Release Date
07 Apr 14
Whilst Field Music are perhaps the best example of modern flavoured prog that we've got, School of Language is very much a pop project. But its a pop record that sounds sparse, cold and industrialised, very much a product of its conception and birth (the North East of England, in particular, Filed Music's own studio on the banks of the Wear where it was recorded). If you don't already know, School of Language is the side-project of David Brewis and its been six years since he last used this moniker as a mouthpiece (if you exclude a few rare outings like this one).
Artist
Release Date
05 Aug 13
Barbarossa is James Mathé from London. You may remember him from when he was signed to Fence Records and released the well received debut album Chemical Campfires, which sounded, for want of a better comparison, a bit "Fence Collectivey". His new music is ambitiously electro and he's jumped ship to Memphis Industries, home of kindred spirits Dutch Uncles and Field Music. Things aren't quite as frantic as these aforementioned label mates though, the new record Bloodlines plays out at a consistently docile pace with a fittingly downbeat moodiness hanging over the entire thing.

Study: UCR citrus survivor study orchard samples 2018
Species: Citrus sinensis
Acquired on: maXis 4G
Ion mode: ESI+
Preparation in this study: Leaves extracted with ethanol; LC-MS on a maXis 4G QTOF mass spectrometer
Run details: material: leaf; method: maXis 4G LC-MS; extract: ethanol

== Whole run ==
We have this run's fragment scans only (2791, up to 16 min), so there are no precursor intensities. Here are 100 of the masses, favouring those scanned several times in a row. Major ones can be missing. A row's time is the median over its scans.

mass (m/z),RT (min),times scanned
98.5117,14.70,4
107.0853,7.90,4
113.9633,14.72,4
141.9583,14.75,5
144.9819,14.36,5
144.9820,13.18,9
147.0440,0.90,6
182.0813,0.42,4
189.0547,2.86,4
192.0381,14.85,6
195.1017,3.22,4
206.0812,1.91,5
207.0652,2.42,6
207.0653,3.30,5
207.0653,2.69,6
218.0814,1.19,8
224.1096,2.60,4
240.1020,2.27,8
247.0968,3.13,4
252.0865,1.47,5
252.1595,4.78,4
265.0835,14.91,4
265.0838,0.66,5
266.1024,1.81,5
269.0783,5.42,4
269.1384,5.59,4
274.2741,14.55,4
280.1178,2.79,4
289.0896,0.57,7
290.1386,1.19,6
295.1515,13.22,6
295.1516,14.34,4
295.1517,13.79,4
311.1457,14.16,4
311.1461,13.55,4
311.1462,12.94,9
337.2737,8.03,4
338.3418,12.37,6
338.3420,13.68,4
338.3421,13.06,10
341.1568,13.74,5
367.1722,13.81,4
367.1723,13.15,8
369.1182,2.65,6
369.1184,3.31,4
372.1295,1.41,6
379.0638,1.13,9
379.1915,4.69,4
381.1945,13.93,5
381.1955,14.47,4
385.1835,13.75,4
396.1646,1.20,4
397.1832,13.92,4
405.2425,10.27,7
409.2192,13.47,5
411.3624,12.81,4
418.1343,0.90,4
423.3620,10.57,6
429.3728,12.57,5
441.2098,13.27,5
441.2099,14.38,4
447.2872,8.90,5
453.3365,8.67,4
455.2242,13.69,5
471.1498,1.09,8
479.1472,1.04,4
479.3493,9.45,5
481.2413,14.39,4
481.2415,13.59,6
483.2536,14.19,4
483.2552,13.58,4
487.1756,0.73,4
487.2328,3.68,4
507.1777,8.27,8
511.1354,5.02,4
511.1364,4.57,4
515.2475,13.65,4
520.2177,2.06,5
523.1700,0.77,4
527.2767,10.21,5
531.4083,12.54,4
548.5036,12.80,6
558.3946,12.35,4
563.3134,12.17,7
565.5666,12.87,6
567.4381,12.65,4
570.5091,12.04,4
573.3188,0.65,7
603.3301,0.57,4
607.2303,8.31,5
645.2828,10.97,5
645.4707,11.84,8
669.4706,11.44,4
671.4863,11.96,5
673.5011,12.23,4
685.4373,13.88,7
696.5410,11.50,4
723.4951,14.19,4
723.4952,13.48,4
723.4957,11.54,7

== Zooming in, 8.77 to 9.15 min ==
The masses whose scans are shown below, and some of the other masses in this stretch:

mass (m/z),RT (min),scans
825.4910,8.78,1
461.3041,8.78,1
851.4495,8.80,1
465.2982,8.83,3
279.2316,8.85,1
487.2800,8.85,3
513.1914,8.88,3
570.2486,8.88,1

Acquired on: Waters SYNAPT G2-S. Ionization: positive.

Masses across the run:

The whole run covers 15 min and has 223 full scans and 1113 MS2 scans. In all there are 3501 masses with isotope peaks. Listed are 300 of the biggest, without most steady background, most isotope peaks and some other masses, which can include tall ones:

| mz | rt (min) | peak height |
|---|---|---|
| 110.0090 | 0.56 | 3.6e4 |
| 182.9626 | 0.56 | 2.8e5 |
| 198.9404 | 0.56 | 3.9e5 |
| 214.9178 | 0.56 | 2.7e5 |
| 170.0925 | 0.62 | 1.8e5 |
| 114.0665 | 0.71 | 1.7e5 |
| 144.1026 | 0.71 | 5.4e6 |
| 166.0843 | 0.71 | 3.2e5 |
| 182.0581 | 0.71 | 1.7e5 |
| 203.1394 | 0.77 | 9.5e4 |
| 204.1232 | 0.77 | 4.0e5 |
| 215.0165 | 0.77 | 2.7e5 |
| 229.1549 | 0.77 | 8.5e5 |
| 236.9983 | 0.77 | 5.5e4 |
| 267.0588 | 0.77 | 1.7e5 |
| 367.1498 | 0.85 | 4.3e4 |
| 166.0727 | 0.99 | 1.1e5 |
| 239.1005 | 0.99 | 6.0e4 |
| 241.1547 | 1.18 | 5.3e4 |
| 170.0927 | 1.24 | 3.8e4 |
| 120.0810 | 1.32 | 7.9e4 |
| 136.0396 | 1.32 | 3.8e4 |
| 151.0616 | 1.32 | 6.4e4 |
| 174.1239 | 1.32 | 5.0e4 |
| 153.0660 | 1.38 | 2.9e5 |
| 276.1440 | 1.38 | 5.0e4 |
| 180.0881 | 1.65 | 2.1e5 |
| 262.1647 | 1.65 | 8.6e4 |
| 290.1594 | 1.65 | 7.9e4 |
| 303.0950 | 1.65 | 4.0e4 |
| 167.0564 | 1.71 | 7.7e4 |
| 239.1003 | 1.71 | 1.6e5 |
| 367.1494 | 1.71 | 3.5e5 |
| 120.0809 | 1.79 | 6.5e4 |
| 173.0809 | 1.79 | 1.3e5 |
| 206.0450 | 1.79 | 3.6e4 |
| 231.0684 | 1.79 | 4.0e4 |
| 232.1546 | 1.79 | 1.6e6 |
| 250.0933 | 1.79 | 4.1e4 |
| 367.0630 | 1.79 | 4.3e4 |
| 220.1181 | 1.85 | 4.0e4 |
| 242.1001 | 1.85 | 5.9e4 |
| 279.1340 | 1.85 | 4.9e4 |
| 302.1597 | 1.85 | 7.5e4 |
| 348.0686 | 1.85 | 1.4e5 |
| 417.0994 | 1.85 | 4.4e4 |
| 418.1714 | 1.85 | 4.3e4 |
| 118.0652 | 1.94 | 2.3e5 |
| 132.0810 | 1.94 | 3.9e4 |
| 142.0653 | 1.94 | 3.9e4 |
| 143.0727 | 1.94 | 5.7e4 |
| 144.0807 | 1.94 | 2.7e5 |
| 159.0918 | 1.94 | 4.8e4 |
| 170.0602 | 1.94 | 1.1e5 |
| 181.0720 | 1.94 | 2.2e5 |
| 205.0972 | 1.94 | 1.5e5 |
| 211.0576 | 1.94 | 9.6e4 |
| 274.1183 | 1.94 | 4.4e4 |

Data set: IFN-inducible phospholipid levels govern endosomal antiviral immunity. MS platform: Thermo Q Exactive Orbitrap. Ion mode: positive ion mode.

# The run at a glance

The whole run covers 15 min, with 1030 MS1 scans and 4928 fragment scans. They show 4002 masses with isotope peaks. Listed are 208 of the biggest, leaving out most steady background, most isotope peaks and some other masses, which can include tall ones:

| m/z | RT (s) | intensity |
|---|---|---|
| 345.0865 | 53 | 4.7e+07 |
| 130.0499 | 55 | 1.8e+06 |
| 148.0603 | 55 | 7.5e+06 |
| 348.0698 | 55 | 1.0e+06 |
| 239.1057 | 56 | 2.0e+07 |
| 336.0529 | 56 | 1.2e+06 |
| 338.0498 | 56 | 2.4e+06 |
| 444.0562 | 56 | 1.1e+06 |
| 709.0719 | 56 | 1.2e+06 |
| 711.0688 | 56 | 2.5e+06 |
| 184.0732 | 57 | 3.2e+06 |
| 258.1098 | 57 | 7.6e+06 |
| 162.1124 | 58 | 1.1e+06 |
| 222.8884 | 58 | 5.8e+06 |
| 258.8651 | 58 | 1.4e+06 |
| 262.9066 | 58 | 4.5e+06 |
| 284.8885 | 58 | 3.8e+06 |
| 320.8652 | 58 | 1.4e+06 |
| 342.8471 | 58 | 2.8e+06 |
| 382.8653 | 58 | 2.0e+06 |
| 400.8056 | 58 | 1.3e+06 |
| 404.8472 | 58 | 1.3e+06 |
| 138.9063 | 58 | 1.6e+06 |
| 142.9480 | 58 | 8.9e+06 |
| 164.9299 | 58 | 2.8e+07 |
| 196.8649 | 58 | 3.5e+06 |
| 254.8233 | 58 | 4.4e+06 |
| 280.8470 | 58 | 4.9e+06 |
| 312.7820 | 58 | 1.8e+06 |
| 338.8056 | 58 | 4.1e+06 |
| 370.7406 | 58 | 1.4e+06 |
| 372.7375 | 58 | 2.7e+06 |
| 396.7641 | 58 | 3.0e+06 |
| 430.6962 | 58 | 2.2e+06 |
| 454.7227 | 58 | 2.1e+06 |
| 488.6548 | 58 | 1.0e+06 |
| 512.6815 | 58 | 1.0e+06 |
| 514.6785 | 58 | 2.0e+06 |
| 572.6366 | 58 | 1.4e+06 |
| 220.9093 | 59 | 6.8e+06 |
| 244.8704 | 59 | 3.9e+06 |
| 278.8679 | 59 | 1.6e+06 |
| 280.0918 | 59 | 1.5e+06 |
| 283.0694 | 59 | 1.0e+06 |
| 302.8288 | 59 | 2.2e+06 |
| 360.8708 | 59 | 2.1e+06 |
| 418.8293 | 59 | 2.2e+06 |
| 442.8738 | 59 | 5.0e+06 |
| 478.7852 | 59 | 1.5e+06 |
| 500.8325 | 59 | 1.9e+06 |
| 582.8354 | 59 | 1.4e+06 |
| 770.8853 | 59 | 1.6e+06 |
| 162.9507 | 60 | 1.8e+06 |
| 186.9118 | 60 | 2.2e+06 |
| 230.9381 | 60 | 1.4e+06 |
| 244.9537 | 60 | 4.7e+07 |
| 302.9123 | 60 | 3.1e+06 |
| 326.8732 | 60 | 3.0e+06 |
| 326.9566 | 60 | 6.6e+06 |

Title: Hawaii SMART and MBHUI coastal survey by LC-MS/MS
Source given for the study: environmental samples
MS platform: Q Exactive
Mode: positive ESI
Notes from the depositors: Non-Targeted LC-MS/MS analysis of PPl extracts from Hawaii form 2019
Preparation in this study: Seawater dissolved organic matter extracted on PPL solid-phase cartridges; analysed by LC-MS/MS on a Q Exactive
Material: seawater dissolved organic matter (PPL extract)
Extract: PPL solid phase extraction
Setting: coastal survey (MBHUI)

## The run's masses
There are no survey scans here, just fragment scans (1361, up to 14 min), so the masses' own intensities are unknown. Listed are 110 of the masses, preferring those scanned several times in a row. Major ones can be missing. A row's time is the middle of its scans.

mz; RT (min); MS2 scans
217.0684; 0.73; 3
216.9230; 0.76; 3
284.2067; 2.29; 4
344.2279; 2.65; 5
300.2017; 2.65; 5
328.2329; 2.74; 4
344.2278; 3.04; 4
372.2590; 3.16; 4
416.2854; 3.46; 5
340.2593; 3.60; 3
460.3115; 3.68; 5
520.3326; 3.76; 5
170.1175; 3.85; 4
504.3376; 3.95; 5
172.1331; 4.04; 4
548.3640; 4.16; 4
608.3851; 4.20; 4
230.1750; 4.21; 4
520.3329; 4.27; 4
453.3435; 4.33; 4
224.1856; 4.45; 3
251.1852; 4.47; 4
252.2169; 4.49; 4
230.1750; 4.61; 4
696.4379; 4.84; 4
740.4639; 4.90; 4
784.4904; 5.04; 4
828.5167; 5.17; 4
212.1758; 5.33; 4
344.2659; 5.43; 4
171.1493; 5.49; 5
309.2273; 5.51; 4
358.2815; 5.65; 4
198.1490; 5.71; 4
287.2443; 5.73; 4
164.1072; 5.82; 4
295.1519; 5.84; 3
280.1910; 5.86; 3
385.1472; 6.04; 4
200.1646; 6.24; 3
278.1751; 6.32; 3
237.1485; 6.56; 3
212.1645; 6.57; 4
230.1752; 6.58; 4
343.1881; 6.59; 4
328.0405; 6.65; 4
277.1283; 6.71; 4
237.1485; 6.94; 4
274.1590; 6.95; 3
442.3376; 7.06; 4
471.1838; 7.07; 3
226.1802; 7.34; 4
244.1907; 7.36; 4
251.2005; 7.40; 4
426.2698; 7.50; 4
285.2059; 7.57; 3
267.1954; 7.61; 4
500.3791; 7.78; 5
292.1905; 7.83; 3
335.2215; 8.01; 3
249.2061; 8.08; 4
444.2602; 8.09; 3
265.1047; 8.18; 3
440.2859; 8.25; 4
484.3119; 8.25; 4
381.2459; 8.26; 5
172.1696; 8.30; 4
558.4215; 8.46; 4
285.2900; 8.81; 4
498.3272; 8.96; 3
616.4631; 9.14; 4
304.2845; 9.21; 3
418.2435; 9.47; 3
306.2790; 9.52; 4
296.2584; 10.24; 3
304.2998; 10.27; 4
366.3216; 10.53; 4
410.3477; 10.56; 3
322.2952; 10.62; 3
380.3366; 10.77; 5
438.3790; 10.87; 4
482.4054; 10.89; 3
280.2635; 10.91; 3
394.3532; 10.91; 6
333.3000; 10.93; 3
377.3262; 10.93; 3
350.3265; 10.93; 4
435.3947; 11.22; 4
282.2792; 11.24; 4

Release Date
12 Nov 12
Having left the sixties pop inspired indie of her first two albums behind on “Love Is Not Pop” in favour of a more electronic sound, for her fifth album, Sarah Assbring has decided to look back to a more recent era and make a record that she has talked of as an homage to the music she loved from the nineties. While the idea of another addition to the growing clutch of nineties revival records may chill the bones of anybody for whom the word “Britpop” causes the onset of a cold sweat, fortunately, Assbring’s taste is far better than that.
Artist
Release Date
01 Oct 12
The covers album –the last refuge of artists currently on a crash course towards the metaphorical creative brick wall or a chance to pay tribute to those that they admire? History has given us both good, bad and indifferent examples of these, ranging from the celebrated 1973 pairing of David Bowie’s “Pin Ups” and Bryan Ferry’s “These Foolish Things” to Duran Duran’s unfairly maligned “Thank You” from 1995 (yes, I do realise that I’m in a such a tiny minority that you’d need to employ the services of a jeweller’s eye piece to see it).